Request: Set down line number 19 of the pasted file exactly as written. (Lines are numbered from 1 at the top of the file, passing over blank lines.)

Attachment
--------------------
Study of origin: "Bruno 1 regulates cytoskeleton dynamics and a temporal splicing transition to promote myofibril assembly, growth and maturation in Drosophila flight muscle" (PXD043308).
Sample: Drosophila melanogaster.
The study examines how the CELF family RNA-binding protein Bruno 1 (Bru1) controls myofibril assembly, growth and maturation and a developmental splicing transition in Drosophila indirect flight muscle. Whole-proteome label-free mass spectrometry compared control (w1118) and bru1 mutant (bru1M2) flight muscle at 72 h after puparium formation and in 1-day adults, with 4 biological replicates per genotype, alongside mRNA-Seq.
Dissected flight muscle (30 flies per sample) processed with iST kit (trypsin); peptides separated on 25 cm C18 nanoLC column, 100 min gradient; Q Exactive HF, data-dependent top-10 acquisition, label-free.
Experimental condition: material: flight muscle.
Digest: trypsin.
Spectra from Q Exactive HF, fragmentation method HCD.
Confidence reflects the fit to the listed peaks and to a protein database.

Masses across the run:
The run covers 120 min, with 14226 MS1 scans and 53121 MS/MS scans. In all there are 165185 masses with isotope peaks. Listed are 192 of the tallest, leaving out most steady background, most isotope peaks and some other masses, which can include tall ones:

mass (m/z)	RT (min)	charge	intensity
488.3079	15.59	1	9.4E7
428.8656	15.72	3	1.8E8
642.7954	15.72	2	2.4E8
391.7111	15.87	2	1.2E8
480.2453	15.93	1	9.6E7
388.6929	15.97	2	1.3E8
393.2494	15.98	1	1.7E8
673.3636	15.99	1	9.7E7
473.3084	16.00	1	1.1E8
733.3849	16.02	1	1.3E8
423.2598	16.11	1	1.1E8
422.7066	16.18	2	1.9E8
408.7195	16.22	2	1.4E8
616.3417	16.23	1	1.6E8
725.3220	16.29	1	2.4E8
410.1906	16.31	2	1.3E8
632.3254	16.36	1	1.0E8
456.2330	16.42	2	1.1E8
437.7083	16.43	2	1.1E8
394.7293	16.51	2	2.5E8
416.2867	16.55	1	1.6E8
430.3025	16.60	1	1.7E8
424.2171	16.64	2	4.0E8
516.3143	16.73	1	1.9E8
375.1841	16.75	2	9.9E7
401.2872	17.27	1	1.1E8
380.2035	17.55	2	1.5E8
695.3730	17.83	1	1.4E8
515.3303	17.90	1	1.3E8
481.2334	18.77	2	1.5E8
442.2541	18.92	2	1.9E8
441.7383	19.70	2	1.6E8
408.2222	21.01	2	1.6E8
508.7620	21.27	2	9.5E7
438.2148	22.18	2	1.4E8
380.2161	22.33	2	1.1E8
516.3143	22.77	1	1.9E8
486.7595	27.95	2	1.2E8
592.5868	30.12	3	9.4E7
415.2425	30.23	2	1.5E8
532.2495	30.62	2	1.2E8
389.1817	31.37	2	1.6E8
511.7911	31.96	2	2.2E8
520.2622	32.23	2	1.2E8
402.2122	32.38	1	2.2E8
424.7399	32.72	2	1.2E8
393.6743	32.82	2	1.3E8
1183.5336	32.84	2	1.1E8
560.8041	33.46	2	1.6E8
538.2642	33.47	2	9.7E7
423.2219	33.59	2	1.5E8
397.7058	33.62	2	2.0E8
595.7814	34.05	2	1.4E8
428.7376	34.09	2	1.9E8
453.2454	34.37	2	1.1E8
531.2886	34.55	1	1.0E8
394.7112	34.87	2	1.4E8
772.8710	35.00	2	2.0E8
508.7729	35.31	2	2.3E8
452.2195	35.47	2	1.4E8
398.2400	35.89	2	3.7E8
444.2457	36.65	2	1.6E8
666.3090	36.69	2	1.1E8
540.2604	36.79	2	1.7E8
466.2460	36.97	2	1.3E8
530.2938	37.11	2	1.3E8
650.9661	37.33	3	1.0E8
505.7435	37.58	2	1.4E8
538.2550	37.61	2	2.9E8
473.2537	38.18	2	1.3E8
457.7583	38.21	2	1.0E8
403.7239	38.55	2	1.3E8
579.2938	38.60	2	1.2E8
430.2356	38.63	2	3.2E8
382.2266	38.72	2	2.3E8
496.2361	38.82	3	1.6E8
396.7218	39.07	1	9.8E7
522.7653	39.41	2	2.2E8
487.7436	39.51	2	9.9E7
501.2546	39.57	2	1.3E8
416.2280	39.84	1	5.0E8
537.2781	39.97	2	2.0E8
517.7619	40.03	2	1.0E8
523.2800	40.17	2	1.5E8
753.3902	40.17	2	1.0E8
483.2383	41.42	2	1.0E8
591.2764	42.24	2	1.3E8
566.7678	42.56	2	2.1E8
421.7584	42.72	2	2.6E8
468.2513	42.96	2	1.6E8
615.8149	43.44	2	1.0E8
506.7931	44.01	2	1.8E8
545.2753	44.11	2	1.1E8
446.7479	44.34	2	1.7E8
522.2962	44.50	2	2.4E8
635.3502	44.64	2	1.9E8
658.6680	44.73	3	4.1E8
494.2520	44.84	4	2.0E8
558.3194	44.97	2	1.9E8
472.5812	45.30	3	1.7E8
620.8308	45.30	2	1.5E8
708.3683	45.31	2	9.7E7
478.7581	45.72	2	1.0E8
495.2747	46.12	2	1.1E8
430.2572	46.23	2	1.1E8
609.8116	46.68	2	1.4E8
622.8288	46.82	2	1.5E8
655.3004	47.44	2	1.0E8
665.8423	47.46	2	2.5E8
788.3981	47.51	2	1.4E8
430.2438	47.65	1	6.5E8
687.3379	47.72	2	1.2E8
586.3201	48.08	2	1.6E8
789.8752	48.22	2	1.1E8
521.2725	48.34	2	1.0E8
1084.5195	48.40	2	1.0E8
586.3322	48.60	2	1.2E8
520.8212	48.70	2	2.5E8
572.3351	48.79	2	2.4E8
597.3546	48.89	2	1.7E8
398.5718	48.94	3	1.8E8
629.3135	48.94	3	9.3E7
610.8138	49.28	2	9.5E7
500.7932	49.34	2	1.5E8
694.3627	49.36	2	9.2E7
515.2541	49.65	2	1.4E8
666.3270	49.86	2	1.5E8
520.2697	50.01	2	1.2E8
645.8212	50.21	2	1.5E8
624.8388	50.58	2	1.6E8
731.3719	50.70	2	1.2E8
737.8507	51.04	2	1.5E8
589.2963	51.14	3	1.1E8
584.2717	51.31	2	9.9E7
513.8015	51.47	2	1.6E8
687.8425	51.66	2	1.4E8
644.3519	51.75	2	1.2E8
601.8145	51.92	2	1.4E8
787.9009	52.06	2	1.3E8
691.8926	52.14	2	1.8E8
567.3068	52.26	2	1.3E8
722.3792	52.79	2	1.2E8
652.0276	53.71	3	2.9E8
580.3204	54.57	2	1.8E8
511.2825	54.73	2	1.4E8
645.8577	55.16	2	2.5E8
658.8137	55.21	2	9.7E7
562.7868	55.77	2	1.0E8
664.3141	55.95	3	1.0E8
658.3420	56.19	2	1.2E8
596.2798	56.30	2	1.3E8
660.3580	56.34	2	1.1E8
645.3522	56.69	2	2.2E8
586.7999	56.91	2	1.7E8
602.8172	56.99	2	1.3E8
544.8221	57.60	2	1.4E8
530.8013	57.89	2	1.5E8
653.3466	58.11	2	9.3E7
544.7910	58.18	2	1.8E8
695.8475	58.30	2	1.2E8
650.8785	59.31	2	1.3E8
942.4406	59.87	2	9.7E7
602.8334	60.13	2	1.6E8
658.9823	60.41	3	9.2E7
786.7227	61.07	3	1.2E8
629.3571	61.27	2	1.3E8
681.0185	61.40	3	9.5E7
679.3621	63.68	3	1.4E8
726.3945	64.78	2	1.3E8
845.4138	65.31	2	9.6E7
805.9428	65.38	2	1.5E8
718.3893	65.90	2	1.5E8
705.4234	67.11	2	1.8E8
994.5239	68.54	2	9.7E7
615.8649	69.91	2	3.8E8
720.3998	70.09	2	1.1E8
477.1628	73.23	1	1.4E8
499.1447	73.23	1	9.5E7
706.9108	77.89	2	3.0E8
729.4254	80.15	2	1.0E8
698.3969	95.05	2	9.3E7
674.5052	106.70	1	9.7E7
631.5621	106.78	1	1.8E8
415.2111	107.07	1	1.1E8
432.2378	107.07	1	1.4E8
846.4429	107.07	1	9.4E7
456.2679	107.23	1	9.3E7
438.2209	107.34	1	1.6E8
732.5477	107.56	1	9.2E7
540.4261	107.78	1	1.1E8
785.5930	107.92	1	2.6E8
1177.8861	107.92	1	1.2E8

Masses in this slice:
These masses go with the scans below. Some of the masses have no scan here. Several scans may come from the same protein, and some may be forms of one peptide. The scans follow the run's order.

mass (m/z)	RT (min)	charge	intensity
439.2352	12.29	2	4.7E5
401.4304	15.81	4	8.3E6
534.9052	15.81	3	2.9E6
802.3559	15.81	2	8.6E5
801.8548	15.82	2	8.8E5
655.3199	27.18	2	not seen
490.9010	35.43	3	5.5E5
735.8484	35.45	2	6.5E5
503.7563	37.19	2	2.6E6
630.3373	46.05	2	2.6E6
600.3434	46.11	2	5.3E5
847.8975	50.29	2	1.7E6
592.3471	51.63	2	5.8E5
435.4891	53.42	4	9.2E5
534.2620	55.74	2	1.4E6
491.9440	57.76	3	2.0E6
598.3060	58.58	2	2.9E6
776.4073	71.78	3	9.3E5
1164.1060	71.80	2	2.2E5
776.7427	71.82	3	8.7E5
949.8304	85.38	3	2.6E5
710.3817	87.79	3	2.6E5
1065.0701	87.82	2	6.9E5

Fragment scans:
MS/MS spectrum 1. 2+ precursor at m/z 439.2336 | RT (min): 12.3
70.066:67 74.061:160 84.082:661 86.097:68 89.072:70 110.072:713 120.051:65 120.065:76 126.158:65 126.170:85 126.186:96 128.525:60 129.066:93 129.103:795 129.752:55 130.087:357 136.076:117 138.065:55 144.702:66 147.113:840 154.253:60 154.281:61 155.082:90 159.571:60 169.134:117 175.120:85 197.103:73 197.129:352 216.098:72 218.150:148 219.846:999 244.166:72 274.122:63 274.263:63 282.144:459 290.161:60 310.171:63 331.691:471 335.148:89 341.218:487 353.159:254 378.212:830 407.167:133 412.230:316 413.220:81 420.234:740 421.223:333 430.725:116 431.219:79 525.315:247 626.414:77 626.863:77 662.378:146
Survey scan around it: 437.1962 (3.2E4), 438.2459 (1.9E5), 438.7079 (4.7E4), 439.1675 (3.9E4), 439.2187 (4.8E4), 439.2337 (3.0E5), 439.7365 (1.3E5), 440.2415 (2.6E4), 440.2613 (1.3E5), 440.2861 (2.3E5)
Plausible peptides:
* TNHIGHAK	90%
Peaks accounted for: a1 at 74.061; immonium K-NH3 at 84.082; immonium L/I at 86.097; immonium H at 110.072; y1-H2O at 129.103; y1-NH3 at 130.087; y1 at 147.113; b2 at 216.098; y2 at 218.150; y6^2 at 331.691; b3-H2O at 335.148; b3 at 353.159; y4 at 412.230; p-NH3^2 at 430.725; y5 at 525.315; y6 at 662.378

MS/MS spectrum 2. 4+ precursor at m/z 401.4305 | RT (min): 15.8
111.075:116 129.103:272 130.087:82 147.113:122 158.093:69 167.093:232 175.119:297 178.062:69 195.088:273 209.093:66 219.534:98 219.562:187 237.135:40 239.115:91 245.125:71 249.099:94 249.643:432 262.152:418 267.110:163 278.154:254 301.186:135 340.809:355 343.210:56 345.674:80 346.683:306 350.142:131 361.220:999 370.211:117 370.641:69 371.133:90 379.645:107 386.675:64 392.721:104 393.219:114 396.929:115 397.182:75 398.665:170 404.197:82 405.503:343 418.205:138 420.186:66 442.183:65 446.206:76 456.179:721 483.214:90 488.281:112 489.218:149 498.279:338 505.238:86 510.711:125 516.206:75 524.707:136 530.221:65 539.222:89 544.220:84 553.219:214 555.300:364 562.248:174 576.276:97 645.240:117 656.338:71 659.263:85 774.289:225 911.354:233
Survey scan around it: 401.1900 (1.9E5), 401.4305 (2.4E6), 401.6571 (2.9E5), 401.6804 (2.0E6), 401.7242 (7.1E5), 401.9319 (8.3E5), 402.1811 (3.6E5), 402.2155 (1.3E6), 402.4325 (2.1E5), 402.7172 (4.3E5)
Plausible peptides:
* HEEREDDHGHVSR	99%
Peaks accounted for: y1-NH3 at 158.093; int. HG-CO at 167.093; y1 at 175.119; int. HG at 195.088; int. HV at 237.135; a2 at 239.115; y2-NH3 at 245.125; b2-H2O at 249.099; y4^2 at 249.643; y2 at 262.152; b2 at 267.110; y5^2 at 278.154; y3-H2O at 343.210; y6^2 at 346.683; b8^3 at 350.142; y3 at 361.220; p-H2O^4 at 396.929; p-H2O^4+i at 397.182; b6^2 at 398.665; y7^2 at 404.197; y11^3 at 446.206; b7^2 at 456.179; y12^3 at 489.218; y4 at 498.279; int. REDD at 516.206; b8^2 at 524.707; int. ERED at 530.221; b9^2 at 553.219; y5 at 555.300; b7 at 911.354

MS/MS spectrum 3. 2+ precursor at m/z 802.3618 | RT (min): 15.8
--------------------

673.3636	15.99	1	9.7E7